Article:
Widow fills potholes on road that killed husband, son
It is not unusual to find widows being kicked out of their matrimonial homes by in-laws upon the death of their husbands.
But it’s not easy to find those who outgrow their grief and humiliation to the extent of sacrificing their time to help others to avoid similar pain.
Mrs Everline Towett, a 66-year-old widow from Bomet County, hit the headlines a week ago for her selfless decision to repair a treacherous road leading to Tenwek Mission Hospital in Bomet County.
It is a touching story of a widow whose happiness left with the sad demise of her missionary husband, Mr Edward Tonui, in a road crash in 1997 and 17 years later, the death of her son in another accident on a potholed section of the same Tenwek road.
“Since my husband died, I have largely lived an empty life of suffering. I have been thrown out of my matrimonial home and left desolate. And looking at this dangerous road, I get scared at the thought that someone else could lose their spouse and end up just like me,” the mother of two told the Nation.
In December, she witnessed an old man who had just had a surgery cry in pain on a motorcycle while begging the rider to slow down.
Mrs Towett woke up one day and took it upon herself to do what many citizens would not. On December 12, 2018, she took a wheelbarrow, borrowed a hammer, collected stones from the roadsides and begun filling potholes on the stretch leading to the renowned referral facility.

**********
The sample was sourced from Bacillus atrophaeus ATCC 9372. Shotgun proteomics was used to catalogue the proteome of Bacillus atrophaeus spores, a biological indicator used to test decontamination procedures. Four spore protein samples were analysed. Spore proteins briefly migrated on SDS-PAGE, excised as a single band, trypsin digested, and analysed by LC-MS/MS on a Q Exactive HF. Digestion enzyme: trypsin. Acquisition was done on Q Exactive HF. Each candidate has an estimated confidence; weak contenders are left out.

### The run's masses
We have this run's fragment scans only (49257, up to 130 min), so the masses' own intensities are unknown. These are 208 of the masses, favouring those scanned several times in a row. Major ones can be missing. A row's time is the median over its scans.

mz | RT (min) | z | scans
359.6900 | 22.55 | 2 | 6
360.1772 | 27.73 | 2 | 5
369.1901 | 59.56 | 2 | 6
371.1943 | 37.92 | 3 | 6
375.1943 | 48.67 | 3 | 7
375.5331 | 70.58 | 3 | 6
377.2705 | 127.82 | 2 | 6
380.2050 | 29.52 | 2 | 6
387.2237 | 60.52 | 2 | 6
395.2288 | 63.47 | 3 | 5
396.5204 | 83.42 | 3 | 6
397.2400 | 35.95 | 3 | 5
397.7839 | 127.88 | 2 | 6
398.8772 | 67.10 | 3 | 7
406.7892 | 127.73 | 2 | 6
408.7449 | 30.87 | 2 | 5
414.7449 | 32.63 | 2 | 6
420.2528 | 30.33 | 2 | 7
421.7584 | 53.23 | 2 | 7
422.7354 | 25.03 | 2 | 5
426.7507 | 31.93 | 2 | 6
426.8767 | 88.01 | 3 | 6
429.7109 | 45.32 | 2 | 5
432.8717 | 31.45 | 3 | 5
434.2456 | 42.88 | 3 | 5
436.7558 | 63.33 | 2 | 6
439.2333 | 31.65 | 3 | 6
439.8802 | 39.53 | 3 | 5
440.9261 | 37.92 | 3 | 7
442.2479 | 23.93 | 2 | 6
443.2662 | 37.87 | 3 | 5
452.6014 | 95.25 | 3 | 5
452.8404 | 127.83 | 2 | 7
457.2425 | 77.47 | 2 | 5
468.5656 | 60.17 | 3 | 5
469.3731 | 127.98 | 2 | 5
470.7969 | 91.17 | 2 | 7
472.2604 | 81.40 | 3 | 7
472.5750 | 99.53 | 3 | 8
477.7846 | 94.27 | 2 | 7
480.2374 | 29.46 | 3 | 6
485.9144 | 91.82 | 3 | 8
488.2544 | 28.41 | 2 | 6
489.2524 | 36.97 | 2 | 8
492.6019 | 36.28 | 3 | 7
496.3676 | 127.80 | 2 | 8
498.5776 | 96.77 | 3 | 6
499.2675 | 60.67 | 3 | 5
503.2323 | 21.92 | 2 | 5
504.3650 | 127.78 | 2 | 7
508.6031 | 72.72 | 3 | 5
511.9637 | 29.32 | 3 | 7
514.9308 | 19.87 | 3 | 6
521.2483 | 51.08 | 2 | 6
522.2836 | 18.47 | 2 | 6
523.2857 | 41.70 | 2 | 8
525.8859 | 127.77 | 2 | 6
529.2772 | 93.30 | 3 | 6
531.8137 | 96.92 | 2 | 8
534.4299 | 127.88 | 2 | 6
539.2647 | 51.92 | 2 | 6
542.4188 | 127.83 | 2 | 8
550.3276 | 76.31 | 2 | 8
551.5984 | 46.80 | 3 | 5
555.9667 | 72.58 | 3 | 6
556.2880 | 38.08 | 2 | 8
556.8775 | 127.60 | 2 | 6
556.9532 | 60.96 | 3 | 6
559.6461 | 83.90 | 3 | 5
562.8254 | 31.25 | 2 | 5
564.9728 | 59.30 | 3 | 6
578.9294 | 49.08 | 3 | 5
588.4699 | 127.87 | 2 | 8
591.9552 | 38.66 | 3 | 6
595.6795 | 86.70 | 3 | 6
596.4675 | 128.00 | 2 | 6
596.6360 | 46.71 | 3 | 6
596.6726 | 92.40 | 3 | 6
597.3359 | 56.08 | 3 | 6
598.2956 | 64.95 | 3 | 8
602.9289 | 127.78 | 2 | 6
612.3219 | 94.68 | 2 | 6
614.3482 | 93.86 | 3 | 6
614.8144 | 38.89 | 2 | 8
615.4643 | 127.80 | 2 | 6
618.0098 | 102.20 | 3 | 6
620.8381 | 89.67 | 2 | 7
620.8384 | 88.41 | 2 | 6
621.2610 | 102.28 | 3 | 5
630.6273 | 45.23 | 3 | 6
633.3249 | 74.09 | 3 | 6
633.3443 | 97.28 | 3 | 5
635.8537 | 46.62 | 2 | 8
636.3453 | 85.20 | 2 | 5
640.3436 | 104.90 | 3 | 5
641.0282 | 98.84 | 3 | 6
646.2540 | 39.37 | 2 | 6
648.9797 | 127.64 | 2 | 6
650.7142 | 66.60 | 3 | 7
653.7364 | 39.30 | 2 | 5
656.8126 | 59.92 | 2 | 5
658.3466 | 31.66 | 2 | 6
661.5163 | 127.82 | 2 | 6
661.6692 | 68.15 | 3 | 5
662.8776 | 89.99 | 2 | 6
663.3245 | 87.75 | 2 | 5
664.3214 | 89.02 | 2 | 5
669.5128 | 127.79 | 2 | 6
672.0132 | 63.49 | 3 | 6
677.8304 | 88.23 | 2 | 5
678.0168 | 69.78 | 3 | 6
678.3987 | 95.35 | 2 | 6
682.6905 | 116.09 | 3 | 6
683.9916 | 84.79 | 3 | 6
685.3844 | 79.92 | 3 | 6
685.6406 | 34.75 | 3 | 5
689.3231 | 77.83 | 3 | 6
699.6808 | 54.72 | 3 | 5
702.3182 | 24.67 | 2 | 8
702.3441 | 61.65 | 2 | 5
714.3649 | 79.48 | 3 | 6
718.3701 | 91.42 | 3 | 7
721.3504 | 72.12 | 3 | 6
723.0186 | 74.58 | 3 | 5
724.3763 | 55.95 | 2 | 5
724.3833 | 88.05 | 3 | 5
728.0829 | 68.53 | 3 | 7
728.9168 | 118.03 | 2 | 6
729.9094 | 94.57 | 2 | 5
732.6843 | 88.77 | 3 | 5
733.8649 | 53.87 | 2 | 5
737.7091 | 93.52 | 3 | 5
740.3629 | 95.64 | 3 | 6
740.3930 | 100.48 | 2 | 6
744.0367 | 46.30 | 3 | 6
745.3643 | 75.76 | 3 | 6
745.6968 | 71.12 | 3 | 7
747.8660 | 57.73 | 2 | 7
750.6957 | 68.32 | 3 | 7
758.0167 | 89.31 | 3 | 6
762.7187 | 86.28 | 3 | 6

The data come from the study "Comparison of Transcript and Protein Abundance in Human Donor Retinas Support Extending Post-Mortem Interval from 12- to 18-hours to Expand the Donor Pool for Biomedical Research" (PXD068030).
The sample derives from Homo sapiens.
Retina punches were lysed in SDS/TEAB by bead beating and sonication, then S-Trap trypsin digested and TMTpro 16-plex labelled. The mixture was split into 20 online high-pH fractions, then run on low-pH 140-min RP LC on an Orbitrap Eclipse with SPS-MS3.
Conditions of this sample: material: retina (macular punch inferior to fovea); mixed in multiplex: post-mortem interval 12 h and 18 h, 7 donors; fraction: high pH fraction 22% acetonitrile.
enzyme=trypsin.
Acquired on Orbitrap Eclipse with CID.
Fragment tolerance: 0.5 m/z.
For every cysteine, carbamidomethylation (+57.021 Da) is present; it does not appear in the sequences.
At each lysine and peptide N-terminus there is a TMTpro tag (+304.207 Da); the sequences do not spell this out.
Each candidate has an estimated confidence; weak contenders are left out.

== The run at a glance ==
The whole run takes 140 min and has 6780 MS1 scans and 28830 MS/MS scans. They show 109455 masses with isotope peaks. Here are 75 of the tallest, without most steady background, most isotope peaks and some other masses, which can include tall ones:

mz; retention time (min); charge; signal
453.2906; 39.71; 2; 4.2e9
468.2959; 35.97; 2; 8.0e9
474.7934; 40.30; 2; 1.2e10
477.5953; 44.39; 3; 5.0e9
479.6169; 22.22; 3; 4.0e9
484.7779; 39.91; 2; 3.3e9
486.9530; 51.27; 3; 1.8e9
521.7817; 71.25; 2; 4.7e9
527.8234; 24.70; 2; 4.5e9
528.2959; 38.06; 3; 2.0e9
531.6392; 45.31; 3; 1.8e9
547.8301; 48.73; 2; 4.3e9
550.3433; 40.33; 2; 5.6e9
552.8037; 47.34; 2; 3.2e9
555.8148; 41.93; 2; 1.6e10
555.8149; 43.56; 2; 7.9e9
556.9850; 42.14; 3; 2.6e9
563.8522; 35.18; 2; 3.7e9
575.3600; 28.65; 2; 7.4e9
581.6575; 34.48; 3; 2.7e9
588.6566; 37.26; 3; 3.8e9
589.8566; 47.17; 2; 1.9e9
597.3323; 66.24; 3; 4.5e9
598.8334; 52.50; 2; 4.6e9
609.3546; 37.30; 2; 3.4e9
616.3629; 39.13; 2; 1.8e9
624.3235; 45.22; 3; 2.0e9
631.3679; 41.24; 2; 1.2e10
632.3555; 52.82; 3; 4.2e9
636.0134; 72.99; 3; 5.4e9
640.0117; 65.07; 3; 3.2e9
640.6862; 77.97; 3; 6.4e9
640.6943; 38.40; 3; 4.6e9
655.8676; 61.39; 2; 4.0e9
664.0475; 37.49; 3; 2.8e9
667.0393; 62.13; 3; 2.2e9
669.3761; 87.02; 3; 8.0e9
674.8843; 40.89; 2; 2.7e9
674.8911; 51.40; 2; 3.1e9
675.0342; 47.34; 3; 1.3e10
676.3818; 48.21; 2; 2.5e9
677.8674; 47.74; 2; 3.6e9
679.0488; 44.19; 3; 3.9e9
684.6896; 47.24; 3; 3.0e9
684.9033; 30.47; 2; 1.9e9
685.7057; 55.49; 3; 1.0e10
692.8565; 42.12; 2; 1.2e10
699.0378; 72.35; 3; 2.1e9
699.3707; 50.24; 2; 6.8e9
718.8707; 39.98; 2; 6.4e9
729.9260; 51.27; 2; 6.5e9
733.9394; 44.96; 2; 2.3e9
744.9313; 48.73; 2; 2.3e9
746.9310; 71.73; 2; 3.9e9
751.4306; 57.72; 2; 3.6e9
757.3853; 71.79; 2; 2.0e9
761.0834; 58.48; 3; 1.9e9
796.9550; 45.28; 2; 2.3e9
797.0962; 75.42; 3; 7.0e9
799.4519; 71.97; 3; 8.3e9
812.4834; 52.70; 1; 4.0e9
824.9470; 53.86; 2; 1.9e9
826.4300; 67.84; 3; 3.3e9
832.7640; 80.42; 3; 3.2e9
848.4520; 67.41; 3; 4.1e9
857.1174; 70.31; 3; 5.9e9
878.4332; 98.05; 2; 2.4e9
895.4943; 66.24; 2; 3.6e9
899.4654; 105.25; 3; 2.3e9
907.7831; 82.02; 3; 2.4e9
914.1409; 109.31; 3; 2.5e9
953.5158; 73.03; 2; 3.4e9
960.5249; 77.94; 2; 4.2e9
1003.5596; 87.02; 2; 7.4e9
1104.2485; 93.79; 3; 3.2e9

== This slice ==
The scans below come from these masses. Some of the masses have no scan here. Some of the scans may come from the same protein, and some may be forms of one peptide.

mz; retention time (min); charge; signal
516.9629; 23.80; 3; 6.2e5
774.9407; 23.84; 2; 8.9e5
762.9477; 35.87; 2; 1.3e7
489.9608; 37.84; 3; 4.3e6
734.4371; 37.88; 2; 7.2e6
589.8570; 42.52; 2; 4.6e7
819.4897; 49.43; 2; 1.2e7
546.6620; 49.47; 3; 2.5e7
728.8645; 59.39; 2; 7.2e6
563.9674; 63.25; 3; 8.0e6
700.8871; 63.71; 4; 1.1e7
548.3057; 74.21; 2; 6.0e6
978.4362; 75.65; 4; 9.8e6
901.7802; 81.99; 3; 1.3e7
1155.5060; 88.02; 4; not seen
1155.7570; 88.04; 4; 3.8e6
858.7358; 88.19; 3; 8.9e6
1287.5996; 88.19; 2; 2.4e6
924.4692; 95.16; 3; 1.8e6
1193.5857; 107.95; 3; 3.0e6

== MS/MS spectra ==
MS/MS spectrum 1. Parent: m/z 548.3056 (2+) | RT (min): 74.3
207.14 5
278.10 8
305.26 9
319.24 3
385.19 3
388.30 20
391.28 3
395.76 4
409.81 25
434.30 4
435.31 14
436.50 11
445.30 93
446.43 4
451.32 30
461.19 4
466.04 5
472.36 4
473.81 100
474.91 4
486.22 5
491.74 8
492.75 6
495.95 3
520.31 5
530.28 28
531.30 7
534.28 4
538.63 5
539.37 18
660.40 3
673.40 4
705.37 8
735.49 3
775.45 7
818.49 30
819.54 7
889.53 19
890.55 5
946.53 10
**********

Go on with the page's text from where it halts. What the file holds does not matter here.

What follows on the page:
She would thereafter dedicate a bit of her time every day to a particular section of the road and break her back fixing it as pedestrians and motorists simply looked on.
What amazed many who heard the story is that Mrs Towett may not have the happiest of lives; if anything, it is desolate at best, but she seems to create or seek her happiness through making other people happy.
“The Bible encourages us to use our wisdom to judge situations and do the needful. I am fixing this road for all but mostly for my own sake, my joy and gratification,” she said.
“I would like more people to live with their spouses and children and all their loved ones. If it were up to me, I would save people from all ills that take their spouses away.”
She narrated how distressing life can be for a widow in a society that does not care. She wants to be different and show some kindness even when she lacks.
“I have been through so much. I even started a process of claiming some benefits left behind by my husband which was just Sh13,000 in 1997. I got frustrated in the process. The chief refused to sign the documents and I gave up,” she recalls.
She has since bought a piece of land, albeit with struggle, and constructed a small house where she lives together with her daughter and her late sister’s child who is under her care. Mrs Towett earns a living by making beads and carpets.
Looking at this dangerous road, I get scared at the thought that someone else could lose their spouse.” Mrs Everline Towett
Mrs Everline Towett, 66, fixes a pothole on the Tenwek road. She has made it her life’s mission to help others even when life has been unkind to her.